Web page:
The advantages of the partial compressing of the pile of films according to the invention to give a high-strength molding lie in the following points: in the region of the uncompressed areas the panel-type article has imparted to it relieflike surface areas which bulge outward and which, owing to their altered transparency and their increased brightness, confer a decorative pattern on the structure. These elevations additionally have a functional character in that they improve for example the antislip properties of the surface and alter the reflectivity.

Compressing a pile of opaque films whose opacity is the result of filler particles or pigments gives particularly interesting effects. This effect is particularly impressive if the film additionally contains vacuoles formed on drawing the particle-containing base layer. On compressing such films in partial areas, the vacuoles in those areas are removed as a result of the polymer matrix being compacted. The opacity is distinctly lower in the compressed areas, and the film becomes partially translucent and matt in those areas. A bonded article made from opaque films having a porous structure by only partial compression according to the invention comprises compressed, matt, translucent areas and opaque, pearlescent, uncompressed areas in which the porous structure of the superposed films is preserved. Furthermore, the opaque areas are much thicker than the surrounding compressed areas, so that the result is a relieflike surface profile.

A further appreciable advantage of partial compression is obtained in relation to the fracture mechanics of the resulting article. On the matter of crack propagation in homogeneous materials it is known that the continuation of a damaging process, for example the propagation of a tear already present, generally requires less force than the force required for initiating the damage, i.e. the initial tear. The incorporation in the article according to the invention of dislocations in the form of uncompressed areas which stop crack formation has proved in the present case to be an effective measure for overcoming and distinctly improving the crack propagation characteristics under the action of impact and collision energy, substantially reducing in particular the risk of crack spreading.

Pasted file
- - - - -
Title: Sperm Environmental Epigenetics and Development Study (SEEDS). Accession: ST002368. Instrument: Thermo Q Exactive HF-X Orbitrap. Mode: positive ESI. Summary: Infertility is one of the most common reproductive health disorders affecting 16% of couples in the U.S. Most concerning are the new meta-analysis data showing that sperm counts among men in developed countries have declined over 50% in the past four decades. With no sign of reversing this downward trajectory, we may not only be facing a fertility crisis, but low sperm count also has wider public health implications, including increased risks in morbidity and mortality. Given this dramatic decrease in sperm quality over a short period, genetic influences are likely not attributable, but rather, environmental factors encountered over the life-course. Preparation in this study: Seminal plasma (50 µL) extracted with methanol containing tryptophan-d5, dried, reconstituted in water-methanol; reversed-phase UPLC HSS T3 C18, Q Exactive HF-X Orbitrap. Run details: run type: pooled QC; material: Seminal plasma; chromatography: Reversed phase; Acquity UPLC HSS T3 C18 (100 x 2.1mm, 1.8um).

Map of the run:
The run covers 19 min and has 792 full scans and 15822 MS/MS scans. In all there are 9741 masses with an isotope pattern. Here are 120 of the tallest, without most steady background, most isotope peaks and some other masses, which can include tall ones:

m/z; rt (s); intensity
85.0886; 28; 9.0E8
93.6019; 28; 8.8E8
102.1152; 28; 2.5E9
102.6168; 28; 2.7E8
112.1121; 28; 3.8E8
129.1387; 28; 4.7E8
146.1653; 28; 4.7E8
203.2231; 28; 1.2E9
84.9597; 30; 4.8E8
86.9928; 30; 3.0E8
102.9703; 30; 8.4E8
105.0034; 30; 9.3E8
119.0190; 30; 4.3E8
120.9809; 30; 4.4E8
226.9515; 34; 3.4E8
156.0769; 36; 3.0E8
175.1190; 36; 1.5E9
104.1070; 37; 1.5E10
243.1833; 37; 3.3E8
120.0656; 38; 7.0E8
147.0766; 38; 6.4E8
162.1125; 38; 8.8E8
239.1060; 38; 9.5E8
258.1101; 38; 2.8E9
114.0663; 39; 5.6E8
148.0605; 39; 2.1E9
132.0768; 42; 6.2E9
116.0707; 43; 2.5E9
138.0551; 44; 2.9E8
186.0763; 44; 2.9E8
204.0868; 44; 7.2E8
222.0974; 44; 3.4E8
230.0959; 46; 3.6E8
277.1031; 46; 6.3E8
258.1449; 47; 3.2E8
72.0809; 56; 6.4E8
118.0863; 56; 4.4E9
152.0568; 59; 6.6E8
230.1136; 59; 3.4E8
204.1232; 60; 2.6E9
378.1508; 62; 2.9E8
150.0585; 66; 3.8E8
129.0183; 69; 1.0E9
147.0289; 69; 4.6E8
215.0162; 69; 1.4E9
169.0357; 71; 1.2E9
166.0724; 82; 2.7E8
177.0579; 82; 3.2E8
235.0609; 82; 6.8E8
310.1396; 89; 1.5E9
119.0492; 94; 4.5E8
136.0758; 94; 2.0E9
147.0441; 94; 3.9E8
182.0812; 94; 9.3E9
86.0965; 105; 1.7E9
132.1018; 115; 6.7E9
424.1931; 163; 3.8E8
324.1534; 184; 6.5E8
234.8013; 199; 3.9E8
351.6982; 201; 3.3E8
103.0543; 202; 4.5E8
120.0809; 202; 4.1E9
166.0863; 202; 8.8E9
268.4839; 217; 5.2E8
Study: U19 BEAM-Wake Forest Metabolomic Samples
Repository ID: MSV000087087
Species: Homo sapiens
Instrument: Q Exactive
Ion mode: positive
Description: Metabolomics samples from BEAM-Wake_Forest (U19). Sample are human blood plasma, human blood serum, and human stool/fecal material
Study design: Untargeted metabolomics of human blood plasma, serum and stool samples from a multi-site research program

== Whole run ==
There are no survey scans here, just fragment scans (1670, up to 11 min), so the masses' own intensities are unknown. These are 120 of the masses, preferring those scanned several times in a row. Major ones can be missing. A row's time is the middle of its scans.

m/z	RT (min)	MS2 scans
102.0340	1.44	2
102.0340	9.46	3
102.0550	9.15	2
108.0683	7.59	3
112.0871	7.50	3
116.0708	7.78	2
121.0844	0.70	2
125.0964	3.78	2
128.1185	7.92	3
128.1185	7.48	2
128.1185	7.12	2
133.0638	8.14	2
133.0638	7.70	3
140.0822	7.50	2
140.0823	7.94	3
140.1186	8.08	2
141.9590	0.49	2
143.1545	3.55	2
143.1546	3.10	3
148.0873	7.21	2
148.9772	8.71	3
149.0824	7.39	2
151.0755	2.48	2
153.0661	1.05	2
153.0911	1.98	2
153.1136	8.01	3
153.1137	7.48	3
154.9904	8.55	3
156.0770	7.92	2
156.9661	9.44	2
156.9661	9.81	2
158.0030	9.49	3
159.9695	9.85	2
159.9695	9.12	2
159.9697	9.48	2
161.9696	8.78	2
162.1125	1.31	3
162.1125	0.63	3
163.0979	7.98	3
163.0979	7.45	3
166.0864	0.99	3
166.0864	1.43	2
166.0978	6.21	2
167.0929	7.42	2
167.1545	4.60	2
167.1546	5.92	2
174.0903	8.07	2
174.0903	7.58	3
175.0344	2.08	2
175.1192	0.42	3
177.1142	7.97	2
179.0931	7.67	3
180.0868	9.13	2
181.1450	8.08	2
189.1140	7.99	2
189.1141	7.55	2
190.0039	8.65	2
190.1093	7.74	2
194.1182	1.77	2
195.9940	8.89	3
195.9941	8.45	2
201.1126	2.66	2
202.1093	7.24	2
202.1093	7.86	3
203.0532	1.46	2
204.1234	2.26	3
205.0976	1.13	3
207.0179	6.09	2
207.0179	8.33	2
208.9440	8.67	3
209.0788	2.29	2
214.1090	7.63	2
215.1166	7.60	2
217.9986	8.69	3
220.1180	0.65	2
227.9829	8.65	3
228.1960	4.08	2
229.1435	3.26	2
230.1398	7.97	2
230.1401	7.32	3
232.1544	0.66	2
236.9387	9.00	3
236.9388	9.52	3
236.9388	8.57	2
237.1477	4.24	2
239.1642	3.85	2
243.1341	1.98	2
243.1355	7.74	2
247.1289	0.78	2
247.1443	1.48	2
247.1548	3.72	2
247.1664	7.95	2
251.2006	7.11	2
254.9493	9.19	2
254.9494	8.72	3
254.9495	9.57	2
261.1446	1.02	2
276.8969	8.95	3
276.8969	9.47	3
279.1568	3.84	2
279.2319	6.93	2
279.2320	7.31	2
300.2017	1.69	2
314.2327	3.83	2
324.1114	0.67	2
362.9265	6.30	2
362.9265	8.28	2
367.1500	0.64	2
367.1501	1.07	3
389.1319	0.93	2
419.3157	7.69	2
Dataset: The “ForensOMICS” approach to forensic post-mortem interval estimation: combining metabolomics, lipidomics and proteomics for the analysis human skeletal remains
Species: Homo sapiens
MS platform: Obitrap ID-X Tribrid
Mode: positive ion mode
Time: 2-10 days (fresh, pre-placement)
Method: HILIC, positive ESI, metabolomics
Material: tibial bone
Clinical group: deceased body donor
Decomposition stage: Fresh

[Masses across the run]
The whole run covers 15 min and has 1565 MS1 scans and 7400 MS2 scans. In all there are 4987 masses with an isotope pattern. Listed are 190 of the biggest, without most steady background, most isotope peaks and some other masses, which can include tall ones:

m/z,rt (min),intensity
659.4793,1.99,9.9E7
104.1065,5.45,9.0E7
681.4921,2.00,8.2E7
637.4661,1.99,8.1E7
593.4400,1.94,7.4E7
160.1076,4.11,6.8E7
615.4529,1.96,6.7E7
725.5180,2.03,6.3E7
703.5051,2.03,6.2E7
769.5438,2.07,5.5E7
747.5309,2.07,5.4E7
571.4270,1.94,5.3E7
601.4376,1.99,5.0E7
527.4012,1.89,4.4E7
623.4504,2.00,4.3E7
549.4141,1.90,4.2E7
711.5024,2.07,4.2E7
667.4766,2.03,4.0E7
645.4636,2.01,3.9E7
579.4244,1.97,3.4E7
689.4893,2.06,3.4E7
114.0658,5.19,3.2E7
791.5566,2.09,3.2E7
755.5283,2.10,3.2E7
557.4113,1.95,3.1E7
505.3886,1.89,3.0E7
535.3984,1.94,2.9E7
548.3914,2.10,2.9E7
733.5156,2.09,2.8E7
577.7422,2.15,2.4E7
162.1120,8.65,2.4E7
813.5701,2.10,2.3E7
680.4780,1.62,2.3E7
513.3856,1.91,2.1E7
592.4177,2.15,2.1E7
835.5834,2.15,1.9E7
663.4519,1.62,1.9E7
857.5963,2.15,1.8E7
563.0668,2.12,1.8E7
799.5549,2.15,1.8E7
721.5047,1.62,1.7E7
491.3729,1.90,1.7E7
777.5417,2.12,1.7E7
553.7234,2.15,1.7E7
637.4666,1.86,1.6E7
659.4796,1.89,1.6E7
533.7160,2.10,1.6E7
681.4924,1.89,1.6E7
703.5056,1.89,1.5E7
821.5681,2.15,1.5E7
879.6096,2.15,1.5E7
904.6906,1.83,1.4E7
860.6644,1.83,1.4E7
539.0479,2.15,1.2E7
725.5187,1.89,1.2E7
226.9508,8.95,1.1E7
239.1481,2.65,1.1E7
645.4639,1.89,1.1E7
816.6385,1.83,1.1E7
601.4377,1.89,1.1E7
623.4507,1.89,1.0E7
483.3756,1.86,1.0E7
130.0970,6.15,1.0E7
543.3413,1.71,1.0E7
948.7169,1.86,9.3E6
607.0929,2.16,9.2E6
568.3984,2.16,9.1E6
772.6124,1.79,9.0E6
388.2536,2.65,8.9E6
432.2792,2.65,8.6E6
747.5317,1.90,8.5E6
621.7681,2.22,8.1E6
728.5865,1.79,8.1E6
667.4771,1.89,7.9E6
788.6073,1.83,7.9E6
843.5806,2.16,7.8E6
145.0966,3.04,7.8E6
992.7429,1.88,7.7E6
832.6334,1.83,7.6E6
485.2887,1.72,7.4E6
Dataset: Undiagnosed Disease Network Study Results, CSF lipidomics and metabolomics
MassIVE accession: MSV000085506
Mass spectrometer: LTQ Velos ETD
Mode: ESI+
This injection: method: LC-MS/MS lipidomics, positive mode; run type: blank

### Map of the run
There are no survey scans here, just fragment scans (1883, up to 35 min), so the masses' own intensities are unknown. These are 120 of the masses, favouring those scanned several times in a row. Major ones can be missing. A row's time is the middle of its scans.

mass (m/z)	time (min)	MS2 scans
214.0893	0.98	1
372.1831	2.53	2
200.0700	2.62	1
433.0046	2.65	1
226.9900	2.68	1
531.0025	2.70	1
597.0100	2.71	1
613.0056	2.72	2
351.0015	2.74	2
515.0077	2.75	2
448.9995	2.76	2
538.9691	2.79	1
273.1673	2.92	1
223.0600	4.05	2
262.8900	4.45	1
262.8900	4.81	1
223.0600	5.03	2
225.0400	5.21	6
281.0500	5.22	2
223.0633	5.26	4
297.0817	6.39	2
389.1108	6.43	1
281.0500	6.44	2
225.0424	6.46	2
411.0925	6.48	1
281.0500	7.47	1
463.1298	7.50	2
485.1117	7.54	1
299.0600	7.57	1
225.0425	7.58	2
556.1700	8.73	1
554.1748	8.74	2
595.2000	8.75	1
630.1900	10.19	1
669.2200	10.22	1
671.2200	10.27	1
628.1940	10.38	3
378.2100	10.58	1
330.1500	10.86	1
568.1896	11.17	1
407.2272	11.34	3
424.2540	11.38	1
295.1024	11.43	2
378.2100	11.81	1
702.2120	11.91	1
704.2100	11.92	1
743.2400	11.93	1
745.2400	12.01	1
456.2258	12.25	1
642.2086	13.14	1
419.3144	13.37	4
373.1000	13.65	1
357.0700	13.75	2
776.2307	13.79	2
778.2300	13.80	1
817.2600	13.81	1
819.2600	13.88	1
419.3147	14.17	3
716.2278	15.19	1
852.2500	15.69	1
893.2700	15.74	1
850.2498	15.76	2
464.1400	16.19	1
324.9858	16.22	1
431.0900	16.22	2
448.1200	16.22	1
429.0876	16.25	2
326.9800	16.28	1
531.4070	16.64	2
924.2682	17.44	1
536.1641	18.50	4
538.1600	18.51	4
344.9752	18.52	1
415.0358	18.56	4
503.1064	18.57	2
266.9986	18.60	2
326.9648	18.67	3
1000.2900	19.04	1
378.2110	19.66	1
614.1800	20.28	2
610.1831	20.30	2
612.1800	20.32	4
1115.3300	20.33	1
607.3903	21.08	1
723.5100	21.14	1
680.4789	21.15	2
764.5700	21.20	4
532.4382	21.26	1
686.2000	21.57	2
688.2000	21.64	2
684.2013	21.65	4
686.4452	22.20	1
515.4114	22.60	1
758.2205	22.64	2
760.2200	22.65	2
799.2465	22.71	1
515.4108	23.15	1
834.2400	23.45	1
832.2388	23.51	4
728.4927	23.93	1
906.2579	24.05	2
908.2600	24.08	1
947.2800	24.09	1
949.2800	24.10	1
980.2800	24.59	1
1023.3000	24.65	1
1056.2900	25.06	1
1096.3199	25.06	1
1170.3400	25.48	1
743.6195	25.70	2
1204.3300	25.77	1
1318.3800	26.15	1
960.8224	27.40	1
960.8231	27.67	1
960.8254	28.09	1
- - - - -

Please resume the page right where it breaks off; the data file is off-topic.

Suitable materials for producing the multilayer article according to the invention are thermoplastics films which have been biaxially, i.e. longitudinally and transversely, oriented by drawing. The films have a base layer and at least one outer cover layer of heat-sealable material, which have been coextruded. It is particularly advantageous to use films having a base layer made of a thermoplastic from the group of the polyesters and the polyolefins. Polyester films are customarily draw-oriented in both directions in a ratio of from 1:2.5 to 1:3.5, while polyolefin films, in particular those based on polypropylene, are customarily draw-oriented in the longitudinal direction in a ratio of from 1:3 to 1:6 and in the transverse direction in a ratio of from 1:8 to 1:12. The aforementioned polymers may include inorganic or organic additives in their formulation to accentuate certain performance characteristics.